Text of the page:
I will say though that LeeRoy’s finishes look flawless in his project posts, and he’s probably a far superior finisher than I am, so whatever he’s doing clearly works.

I have one of these:

One of these:

And one from König which TungOil reviewed here. (Heads up, the König is now $55 and their shipping is pretty high, so that could set you back $70 or so.

(Dang, those images are big. Sorry for being such a screen hog…lol)

-- Half of what we read or hear about finishing is right. We just don’t know which half! — Bob Flexner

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LeeRoyMan

744 posts in 398 days


#12 posted 02-26-2020 03:48 PM



The second one is what I use most often to level any runs or things like that.

I find that leveling a run or drip is easier with it than sanding and doesn t affect the thickness of the finish in the surrounding area.

- Rich

What are these so called runs and drips you speak of? .... lol

I may have to get me one of those, maybe the second one you posted to start?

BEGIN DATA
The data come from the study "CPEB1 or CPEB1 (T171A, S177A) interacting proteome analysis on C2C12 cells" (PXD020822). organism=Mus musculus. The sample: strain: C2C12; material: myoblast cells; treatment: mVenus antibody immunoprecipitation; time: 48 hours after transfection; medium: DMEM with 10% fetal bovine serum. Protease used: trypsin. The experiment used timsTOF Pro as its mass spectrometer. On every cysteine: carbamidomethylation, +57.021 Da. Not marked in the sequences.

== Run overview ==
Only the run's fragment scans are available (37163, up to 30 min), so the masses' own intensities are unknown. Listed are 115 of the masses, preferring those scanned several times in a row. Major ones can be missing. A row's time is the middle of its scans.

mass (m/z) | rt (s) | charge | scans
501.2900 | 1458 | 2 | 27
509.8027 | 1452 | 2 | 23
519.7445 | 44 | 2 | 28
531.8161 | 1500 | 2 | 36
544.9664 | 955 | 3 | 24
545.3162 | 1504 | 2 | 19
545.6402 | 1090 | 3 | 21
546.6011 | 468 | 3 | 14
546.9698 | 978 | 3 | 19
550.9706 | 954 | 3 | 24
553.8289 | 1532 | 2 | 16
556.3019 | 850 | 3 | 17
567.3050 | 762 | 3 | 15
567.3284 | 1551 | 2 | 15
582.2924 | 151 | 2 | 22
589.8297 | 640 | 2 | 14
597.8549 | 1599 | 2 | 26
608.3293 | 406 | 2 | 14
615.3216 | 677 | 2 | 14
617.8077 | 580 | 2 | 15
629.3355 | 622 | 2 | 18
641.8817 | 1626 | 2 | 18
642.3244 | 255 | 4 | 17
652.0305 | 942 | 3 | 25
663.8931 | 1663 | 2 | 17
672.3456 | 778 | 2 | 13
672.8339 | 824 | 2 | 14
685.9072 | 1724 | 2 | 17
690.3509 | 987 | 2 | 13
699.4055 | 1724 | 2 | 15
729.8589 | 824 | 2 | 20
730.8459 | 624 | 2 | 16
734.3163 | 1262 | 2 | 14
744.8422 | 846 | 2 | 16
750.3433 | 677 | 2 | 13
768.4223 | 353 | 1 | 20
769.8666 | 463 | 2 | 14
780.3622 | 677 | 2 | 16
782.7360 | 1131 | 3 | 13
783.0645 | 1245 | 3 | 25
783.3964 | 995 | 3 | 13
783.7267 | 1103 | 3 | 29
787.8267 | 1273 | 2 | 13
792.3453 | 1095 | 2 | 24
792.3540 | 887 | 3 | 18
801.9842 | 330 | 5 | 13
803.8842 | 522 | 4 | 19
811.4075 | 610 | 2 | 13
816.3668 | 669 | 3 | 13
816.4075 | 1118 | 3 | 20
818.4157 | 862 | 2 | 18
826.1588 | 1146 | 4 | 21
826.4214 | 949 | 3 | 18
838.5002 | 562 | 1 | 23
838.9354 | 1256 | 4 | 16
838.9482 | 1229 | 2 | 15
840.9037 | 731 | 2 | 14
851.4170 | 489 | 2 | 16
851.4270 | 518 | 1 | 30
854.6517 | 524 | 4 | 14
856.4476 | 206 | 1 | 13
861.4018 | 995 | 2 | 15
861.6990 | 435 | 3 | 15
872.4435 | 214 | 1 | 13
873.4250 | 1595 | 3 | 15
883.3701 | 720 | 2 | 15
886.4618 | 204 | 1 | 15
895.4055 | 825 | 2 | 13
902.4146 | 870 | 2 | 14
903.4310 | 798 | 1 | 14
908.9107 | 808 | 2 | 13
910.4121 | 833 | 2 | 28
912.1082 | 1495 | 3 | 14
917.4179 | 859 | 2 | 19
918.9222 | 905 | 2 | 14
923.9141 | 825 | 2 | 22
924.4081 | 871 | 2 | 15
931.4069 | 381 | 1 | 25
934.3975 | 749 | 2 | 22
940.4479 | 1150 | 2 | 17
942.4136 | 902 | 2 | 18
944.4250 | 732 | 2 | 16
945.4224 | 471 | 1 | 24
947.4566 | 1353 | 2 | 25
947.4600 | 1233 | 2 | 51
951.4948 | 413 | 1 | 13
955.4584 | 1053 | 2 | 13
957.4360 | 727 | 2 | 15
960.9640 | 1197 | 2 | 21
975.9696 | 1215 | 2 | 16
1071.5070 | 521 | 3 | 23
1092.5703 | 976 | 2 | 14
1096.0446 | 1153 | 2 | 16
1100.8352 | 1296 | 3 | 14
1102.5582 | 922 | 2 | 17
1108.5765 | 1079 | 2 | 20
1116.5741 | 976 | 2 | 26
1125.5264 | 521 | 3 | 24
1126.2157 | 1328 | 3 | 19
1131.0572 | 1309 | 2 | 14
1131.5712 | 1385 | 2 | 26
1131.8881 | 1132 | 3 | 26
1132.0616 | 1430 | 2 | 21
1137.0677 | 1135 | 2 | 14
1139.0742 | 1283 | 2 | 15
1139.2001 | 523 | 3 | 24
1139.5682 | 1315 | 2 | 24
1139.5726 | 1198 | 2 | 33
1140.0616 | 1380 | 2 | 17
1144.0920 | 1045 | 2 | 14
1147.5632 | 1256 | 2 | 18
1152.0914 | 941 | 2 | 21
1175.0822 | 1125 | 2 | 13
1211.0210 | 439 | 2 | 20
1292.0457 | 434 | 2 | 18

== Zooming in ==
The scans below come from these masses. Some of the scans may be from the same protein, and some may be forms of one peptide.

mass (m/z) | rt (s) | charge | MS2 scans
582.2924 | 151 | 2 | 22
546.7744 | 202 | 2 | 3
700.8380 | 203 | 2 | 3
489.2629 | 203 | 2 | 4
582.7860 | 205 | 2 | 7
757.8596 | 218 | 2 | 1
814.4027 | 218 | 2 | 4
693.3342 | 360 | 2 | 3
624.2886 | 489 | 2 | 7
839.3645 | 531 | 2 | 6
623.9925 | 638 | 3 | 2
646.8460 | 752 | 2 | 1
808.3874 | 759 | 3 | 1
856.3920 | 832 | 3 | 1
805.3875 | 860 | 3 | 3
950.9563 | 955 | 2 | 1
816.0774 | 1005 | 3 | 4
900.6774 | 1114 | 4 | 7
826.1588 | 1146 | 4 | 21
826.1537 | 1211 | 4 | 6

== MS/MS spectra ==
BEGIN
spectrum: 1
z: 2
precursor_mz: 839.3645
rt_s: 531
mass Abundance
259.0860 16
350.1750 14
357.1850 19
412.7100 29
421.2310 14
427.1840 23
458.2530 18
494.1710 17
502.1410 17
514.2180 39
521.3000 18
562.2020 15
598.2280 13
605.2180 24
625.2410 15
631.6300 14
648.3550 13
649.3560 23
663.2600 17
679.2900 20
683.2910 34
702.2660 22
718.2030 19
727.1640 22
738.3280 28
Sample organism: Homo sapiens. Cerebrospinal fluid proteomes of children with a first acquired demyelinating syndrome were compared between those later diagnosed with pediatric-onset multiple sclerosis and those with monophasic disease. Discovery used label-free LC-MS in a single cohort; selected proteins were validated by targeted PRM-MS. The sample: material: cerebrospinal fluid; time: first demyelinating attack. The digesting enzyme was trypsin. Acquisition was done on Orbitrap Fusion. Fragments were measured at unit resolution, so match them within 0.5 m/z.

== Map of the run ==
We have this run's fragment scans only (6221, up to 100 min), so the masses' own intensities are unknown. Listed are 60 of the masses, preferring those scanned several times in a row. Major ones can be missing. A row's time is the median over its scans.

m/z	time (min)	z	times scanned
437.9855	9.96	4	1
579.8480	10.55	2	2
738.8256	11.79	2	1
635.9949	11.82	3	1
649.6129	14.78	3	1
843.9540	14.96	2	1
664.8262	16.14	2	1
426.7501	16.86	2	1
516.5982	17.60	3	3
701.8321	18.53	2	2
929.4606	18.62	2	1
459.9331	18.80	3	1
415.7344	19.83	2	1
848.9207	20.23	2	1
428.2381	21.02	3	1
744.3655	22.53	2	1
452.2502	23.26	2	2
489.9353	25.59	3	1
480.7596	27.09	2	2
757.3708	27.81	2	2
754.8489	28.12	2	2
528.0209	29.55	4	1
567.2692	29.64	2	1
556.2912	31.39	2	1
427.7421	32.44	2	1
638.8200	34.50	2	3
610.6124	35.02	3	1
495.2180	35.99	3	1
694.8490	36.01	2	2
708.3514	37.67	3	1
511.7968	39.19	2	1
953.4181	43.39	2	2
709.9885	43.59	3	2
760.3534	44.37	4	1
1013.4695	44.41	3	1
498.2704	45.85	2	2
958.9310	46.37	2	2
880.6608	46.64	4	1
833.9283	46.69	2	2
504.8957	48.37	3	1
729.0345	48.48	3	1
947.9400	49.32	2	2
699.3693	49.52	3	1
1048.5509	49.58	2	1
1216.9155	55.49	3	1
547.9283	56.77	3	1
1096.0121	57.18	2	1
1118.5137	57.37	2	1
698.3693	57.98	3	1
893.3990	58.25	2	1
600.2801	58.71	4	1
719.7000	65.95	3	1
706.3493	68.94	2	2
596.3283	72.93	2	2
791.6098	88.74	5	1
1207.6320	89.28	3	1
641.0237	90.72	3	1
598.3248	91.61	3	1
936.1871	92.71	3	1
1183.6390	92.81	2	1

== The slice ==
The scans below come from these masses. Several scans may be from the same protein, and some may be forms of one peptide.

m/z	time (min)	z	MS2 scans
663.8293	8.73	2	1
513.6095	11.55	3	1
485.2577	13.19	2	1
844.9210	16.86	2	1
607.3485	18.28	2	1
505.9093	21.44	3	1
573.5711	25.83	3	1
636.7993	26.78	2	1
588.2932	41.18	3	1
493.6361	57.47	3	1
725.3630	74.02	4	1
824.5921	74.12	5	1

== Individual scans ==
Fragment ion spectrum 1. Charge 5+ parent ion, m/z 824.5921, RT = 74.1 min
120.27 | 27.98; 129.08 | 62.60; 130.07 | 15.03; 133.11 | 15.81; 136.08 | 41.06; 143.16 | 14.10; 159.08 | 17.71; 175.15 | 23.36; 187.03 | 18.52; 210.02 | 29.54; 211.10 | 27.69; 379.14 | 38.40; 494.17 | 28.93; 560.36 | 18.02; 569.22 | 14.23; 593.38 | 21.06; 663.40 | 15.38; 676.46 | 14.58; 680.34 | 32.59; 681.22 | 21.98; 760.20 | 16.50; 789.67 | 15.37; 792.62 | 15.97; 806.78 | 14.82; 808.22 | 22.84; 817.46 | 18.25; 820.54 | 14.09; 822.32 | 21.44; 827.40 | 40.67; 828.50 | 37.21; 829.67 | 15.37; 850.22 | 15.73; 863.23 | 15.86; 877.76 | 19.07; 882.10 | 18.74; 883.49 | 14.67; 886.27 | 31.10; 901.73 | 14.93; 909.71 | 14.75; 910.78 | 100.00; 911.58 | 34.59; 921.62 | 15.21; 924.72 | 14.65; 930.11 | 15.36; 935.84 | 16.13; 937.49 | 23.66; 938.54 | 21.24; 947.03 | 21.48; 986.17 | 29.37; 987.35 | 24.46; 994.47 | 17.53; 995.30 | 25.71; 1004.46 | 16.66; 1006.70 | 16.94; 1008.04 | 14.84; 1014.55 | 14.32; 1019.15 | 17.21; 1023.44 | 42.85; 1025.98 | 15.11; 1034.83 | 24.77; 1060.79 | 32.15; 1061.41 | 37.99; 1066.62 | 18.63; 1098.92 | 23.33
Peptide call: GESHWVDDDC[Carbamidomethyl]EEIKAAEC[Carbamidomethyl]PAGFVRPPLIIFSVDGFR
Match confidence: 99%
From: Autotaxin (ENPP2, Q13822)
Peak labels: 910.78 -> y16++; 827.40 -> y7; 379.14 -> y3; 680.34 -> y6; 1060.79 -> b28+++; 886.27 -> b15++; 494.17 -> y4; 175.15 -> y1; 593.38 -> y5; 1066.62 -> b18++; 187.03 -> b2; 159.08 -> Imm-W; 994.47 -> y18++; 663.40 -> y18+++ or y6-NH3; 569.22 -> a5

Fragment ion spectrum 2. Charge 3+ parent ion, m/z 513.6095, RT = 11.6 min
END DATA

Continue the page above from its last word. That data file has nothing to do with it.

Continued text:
I used to spray lacquer with an airless, learned real fast what a run is,
actually learned more about what a sag is.

The hardest thing to remove is where a drop landed.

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Rich

5346 posts in 1260 days


#13 posted 02-26-2020 05:01 PM


I may have to get me one of those, maybe the second one you posted to start?

I used to spray lacquer with an airless, learned real fast what a run is,
actually learned more about what a sag is.

The hardest thing to remove is where a drop landed.

- LeeRoyMan

Wait…what? LeeRoy…sags…drops? Cue my look of utter disillusionment.

Another advantage these have over sanding that I forgot to mention is that, while you do need to let the lacquer harden enough that the teeth of the denibber don’t dig in, you can use it much sooner than you can sand.

Wow. LeeRoy. Sags. I haven’t felt this way since I found out Alan Ladd was only 5’6”.

-- Half of what we read or hear about finishing is right. We just don’t know which half! — Bob Flexner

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LeeRoyMan

744 posts in 398 days


#14 posted 02-26-2020 05:07 PM


Wow. LeeRoy. Sags. I haven t felt this way since I found out Alan Ladd was only 5 6”.

- Rich


It’s like Nascar, you don’t know how fast you can go until you hit the wall.
Even after hitting the wall, you push the limit every once in a while. ;)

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CWWoodworking

659 posts in 850 days


#15 posted 02-26-2020 05:20 PM

Definitely rushed the glue up. Closer to 24 minutes. Lol

Thanks for all the help. Hopefully get it knocked out tonight.